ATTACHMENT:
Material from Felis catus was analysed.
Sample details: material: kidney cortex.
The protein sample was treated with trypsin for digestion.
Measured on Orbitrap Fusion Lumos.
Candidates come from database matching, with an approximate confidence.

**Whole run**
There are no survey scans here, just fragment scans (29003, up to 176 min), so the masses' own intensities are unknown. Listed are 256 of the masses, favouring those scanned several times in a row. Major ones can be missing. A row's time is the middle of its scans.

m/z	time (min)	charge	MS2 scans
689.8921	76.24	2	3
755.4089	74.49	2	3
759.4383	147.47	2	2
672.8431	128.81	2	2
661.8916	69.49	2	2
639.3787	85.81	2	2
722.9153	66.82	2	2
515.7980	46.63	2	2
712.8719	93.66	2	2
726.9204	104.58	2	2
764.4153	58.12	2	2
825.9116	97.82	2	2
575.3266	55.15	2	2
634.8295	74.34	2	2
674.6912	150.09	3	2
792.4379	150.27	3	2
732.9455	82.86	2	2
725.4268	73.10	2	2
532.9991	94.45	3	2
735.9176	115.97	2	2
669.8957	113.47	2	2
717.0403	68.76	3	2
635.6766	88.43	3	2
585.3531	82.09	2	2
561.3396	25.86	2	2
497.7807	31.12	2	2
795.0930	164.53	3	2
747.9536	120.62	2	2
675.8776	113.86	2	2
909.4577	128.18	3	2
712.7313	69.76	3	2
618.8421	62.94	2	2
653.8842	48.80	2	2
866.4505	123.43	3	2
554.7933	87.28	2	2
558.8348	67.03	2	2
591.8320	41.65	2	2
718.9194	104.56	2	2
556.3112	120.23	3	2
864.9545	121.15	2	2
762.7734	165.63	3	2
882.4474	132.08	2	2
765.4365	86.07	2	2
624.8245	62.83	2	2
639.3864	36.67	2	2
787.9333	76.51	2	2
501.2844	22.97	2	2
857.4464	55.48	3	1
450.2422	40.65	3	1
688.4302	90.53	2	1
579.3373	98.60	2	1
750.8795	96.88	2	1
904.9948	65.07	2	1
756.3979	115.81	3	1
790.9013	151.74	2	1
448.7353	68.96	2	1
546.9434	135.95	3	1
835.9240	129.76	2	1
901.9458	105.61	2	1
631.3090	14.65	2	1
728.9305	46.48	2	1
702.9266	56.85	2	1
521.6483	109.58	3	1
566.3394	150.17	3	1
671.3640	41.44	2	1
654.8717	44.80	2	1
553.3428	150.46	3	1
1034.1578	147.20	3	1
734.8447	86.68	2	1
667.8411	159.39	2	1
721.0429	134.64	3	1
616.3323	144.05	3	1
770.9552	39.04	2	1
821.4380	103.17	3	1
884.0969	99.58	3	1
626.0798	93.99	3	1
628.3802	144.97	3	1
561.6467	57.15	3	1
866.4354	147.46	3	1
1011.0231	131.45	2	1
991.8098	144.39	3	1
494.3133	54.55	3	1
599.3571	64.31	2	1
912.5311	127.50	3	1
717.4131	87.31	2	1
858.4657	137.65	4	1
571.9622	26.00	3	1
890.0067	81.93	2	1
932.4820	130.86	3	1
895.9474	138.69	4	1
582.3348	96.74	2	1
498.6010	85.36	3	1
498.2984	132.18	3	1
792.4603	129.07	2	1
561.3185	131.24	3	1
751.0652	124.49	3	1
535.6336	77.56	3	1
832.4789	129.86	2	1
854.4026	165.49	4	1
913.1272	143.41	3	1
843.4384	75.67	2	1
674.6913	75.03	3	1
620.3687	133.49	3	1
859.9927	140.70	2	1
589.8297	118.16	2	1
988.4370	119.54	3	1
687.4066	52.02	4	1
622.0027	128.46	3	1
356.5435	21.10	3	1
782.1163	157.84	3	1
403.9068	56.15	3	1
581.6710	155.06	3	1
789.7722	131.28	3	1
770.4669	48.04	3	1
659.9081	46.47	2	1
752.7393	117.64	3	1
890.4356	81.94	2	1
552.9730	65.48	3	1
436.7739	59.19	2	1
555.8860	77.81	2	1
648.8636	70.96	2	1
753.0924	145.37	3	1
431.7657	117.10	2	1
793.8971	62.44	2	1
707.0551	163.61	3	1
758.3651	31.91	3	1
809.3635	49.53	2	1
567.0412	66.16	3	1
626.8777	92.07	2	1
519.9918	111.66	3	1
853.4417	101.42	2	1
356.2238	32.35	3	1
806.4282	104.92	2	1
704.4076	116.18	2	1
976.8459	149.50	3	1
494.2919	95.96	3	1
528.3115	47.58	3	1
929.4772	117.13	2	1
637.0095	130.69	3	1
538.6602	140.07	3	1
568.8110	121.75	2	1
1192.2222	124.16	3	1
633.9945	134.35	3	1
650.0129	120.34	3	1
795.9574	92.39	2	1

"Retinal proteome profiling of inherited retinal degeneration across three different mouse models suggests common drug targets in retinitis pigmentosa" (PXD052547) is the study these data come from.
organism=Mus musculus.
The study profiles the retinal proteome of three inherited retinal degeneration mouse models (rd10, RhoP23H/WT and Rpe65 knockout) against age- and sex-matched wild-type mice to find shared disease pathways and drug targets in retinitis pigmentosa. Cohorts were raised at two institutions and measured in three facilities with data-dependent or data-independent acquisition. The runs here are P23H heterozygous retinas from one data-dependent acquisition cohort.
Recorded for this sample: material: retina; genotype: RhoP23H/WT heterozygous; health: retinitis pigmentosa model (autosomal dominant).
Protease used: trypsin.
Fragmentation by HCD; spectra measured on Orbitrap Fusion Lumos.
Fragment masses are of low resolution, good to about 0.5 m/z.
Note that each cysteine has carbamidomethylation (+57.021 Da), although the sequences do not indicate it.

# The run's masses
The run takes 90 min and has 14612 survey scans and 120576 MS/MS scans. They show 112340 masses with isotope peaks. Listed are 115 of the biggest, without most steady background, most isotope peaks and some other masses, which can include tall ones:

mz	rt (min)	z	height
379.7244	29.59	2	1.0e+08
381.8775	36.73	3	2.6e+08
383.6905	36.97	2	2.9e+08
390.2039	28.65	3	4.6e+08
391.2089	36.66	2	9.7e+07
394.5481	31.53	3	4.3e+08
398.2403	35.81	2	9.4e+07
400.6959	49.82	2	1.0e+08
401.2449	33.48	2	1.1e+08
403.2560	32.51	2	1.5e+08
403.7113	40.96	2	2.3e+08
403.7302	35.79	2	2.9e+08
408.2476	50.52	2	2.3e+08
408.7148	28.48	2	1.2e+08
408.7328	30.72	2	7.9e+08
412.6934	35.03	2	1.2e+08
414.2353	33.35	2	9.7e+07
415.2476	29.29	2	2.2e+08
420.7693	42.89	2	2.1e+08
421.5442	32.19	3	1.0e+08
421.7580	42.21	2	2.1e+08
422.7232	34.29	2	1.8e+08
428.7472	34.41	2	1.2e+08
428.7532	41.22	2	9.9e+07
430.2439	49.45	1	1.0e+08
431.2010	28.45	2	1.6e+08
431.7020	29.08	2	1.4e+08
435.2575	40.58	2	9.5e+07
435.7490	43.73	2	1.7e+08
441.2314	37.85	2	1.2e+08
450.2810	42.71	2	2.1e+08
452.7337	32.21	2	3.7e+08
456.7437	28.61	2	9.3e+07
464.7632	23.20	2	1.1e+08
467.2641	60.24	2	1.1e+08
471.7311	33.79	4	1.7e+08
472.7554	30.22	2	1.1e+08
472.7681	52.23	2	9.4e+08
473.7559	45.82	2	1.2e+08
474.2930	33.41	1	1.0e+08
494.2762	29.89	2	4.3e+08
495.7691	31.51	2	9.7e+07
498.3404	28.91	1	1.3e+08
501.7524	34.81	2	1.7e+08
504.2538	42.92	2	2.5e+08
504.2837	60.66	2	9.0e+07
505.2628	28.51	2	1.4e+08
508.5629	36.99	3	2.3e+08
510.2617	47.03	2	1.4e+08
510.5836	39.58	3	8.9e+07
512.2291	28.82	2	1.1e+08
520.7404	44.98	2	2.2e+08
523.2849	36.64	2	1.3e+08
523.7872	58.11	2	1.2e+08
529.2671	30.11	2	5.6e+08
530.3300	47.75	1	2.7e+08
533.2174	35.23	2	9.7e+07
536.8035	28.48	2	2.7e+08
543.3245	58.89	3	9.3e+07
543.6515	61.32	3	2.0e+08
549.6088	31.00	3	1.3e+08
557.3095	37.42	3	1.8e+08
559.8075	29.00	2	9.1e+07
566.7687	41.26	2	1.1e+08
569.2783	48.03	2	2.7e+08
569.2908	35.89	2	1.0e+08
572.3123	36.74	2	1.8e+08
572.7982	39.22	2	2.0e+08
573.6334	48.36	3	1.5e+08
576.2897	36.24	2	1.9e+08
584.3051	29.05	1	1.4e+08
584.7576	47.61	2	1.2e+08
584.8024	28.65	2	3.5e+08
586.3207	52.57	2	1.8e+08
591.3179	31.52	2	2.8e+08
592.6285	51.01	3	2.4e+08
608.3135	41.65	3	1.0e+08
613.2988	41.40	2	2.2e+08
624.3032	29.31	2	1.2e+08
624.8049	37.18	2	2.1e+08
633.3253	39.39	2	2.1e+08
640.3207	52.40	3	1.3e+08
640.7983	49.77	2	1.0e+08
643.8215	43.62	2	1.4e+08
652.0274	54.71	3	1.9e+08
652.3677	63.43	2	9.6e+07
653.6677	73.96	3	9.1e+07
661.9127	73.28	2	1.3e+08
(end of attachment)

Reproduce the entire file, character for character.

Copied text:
Material from Felis catus was analysed.
Sample details: material: kidney cortex.
The protein sample was treated with trypsin for digestion.
Measured on Orbitrap Fusion Lumos.
Candidates come from database matching, with an approximate confidence.

**Whole run**
There are no survey scans here, just fragment scans (29003, up to 176 min), so the masses' own intensities are unknown. Listed are 256 of the masses, favouring those scanned several times in a row. Major ones can be missing. A row's time is the middle of its scans.

m/z	time (min)	charge	MS2 scans
689.8921	76.24	2	3
755.4089	74.49	2	3
759.4383	147.47	2	2
672.8431	128.81	2	2
661.8916	69.49	2	2
639.3787	85.81	2	2
722.9153	66.82	2	2
515.7980	46.63	2	2
712.8719	93.66	2	2
726.9204	104.58	2	2
764.4153	58.12	2	2
825.9116	97.82	2	2
575.3266	55.15	2	2
634.8295	74.34	2	2
674.6912	150.09	3	2
792.4379	150.27	3	2
732.9455	82.86	2	2
725.4268	73.10	2	2
532.9991	94.45	3	2
735.9176	115.97	2	2
669.8957	113.47	2	2
717.0403	68.76	3	2
635.6766	88.43	3	2
585.3531	82.09	2	2
561.3396	25.86	2	2
497.7807	31.12	2	2
795.0930	164.53	3	2
747.9536	120.62	2	2
675.8776	113.86	2	2
909.4577	128.18	3	2
712.7313	69.76	3	2
618.8421	62.94	2	2
653.8842	48.80	2	2
866.4505	123.43	3	2
554.7933	87.28	2	2
558.8348	67.03	2	2
591.8320	41.65	2	2
718.9194	104.56	2	2
556.3112	120.23	3	2
864.9545	121.15	2	2
762.7734	165.63	3	2
882.4474	132.08	2	2
765.4365	86.07	2	2
624.8245	62.83	2	2
639.3864	36.67	2	2
787.9333	76.51	2	2
501.2844	22.97	2	2
857.4464	55.48	3	1
450.2422	40.65	3	1
688.4302	90.53	2	1
579.3373	98.60	2	1
750.8795	96.88	2	1
904.9948	65.07	2	1
756.3979	115.81	3	1
790.9013	151.74	2	1
448.7353	68.96	2	1
546.9434	135.95	3	1
835.9240	129.76	2	1
901.9458	105.61	2	1
631.3090	14.65	2	1
728.9305	46.48	2	1
702.9266	56.85	2	1
521.6483	109.58	3	1
566.3394	150.17	3	1
671.3640	41.44	2	1
654.8717	44.80	2	1
553.3428	150.46	3	1
1034.1578	147.20	3	1
734.8447	86.68	2	1
667.8411	159.39	2	1
721.0429	134.64	3	1
616.3323	144.05	3	1
770.9552	39.04	2	1
821.4380	103.17	3	1
884.0969	99.58	3	1
626.0798	93.99	3	1
628.3802	144.97	3	1
561.6467	57.15	3	1
866.4354	147.46	3	1
1011.0231	131.45	2	1
991.8098	144.39	3	1
494.3133	54.55	3	1
599.3571	64.31	2	1
912.5311	127.50	3	1
717.4131	87.31	2	1
858.4657	137.65	4	1
571.9622	26.00	3	1
890.0067	81.93	2	1
932.4820	130.86	3	1
895.9474	138.69	4	1
582.3348	96.74	2	1
498.6010	85.36	3	1
498.2984	132.18	3	1
792.4603	129.07	2	1
561.3185	131.24	3	1
751.0652	124.49	3	1
535.6336	77.56	3	1
832.4789	129.86	2	1
854.4026	165.49	4	1
913.1272	143.41	3	1
843.4384	75.67	2	1
674.6913	75.03	3	1
620.3687	133.49	3	1
859.9927	140.70	2	1
589.8297	118.16	2	1
988.4370	119.54	3	1
687.4066	52.02	4	1
622.0027	128.46	3	1
356.5435	21.10	3	1
782.1163	157.84	3	1
403.9068	56.15	3	1
581.6710	155.06	3	1
789.7722	131.28	3	1
770.4669	48.04	3	1
659.9081	46.47	2	1
752.7393	117.64	3	1
890.4356	81.94	2	1
552.9730	65.48	3	1
436.7739	59.19	2	1
555.8860	77.81	2	1
648.8636	70.96	2	1
753.0924	145.37	3	1
431.7657	117.10	2	1
793.8971	62.44	2	1
707.0551	163.61	3	1
758.3651	31.91	3	1
809.3635	49.53	2	1
567.0412	66.16	3	1
626.8777	92.07	2	1
519.9918	111.66	3	1
853.4417	101.42	2	1
356.2238	32.35	3	1
806.4282	104.92	2	1
704.4076	116.18	2	1
976.8459	149.50	3	1
494.2919	95.96	3	1
528.3115	47.58	3	1
929.4772	117.13	2	1
637.0095	130.69	3	1
538.6602	140.07	3	1
568.8110	121.75	2	1
1192.2222	124.16	3	1
633.9945	134.35	3	1
650.0129	120.34	3	1
795.9574	92.39	2	1

"Retinal proteome profiling of inherited retinal degeneration across three different mouse models suggests common drug targets in retinitis pigmentosa" (PXD052547) is the study these data come from.
organism=Mus musculus.
The study profiles the retinal proteome of three inherited retinal degeneration mouse models (rd10, RhoP23H/WT and Rpe65 knockout) against age- and sex-matched wild-type mice to find shared disease pathways and drug targets in retinitis pigmentosa. Cohorts were raised at two institutions and measured in three facilities with data-dependent or data-independent acquisition. The runs here are P23H heterozygous retinas from one data-dependent acquisition cohort.
Recorded for this sample: material: retina; genotype: RhoP23H/WT heterozygous; health: retinitis pigmentosa model (autosomal dominant).
Protease used: trypsin.
Fragmentation by HCD; spectra measured on Orbitrap Fusion Lumos.
Fragment masses are of low resolution, good to about 0.5 m/z.
Note that each cysteine has carbamidomethylation (+57.021 Da), although the sequences do not indicate it.

# The run's masses
The run takes 90 min and has 14612 survey scans and 120576 MS/MS scans. They show 112340 masses with isotope peaks. Listed are 115 of the biggest, without most steady background, most isotope peaks and some other masses, which can include tall ones:

mz	rt (min)	z	height
379.7244	29.59	2	1.0e+08
381.8775	36.73	3	2.6e+08
383.6905	36.97	2	2.9e+08
390.2039	28.65	3	4.6e+08
391.2089	36.66	2	9.7e+07
394.5481	31.53	3	4.3e+08
398.2403	35.81	2	9.4e+07
400.6959	49.82	2	1.0e+08
401.2449	33.48	2	1.1e+08
403.2560	32.51	2	1.5e+08
403.7113	40.96	2	2.3e+08
403.7302	35.79	2	2.9e+08
408.2476	50.52	2	2.3e+08
408.7148	28.48	2	1.2e+08
408.7328	30.72	2	7.9e+08
412.6934	35.03	2	1.2e+08
414.2353	33.35	2	9.7e+07
415.2476	29.29	2	2.2e+08
420.7693	42.89	2	2.1e+08
421.5442	32.19	3	1.0e+08
421.7580	42.21	2	2.1e+08
422.7232	34.29	2	1.8e+08
428.7472	34.41	2	1.2e+08
428.7532	41.22	2	9.9e+07
430.2439	49.45	1	1.0e+08
431.2010	28.45	2	1.6e+08
431.7020	29.08	2	1.4e+08
435.2575	40.58	2	9.5e+07
435.7490	43.73	2	1.7e+08
441.2314	37.85	2	1.2e+08
450.2810	42.71	2	2.1e+08
452.7337	32.21	2	3.7e+08
456.7437	28.61	2	9.3e+07
464.7632	23.20	2	1.1e+08
467.2641	60.24	2	1.1e+08
471.7311	33.79	4	1.7e+08
472.7554	30.22	2	1.1e+08
472.7681	52.23	2	9.4e+08
473.7559	45.82	2	1.2e+08
474.2930	33.41	1	1.0e+08
494.2762	29.89	2	4.3e+08
495.7691	31.51	2	9.7e+07
498.3404	28.91	1	1.3e+08
501.7524	34.81	2	1.7e+08
504.2538	42.92	2	2.5e+08
504.2837	60.66	2	9.0e+07
505.2628	28.51	2	1.4e+08
508.5629	36.99	3	2.3e+08
510.2617	47.03	2	1.4e+08
510.5836	39.58	3	8.9e+07
512.2291	28.82	2	1.1e+08
520.7404	44.98	2	2.2e+08
523.2849	36.64	2	1.3e+08
523.7872	58.11	2	1.2e+08
529.2671	30.11	2	5.6e+08
530.3300	47.75	1	2.7e+08
533.2174	35.23	2	9.7e+07
536.8035	28.48	2	2.7e+08
543.3245	58.89	3	9.3e+07
543.6515	61.32	3	2.0e+08
549.6088	31.00	3	1.3e+08
557.3095	37.42	3	1.8e+08
559.8075	29.00	2	9.1e+07
566.7687	41.26	2	1.1e+08
569.2783	48.03	2	2.7e+08
569.2908	35.89	2	1.0e+08
572.3123	36.74	2	1.8e+08
572.7982	39.22	2	2.0e+08
573.6334	48.36	3	1.5e+08
576.2897	36.24	2	1.9e+08
584.3051	29.05	1	1.4e+08
584.7576	47.61	2	1.2e+08
584.8024	28.65	2	3.5e+08
586.3207	52.57	2	1.8e+08
591.3179	31.52	2	2.8e+08
592.6285	51.01	3	2.4e+08
608.3135	41.65	3	1.0e+08
613.2988	41.40	2	2.2e+08
624.3032	29.31	2	1.2e+08
624.8049	37.18	2	2.1e+08
633.3253	39.39	2	2.1e+08
640.3207	52.40	3	1.3e+08
640.7983	49.77	2	1.0e+08
643.8215	43.62	2	1.4e+08
652.0274	54.71	3	1.9e+08
652.3677	63.43	2	9.6e+07
653.6677	73.96	3	9.1e+07
661.9127	73.28	2	1.3e+08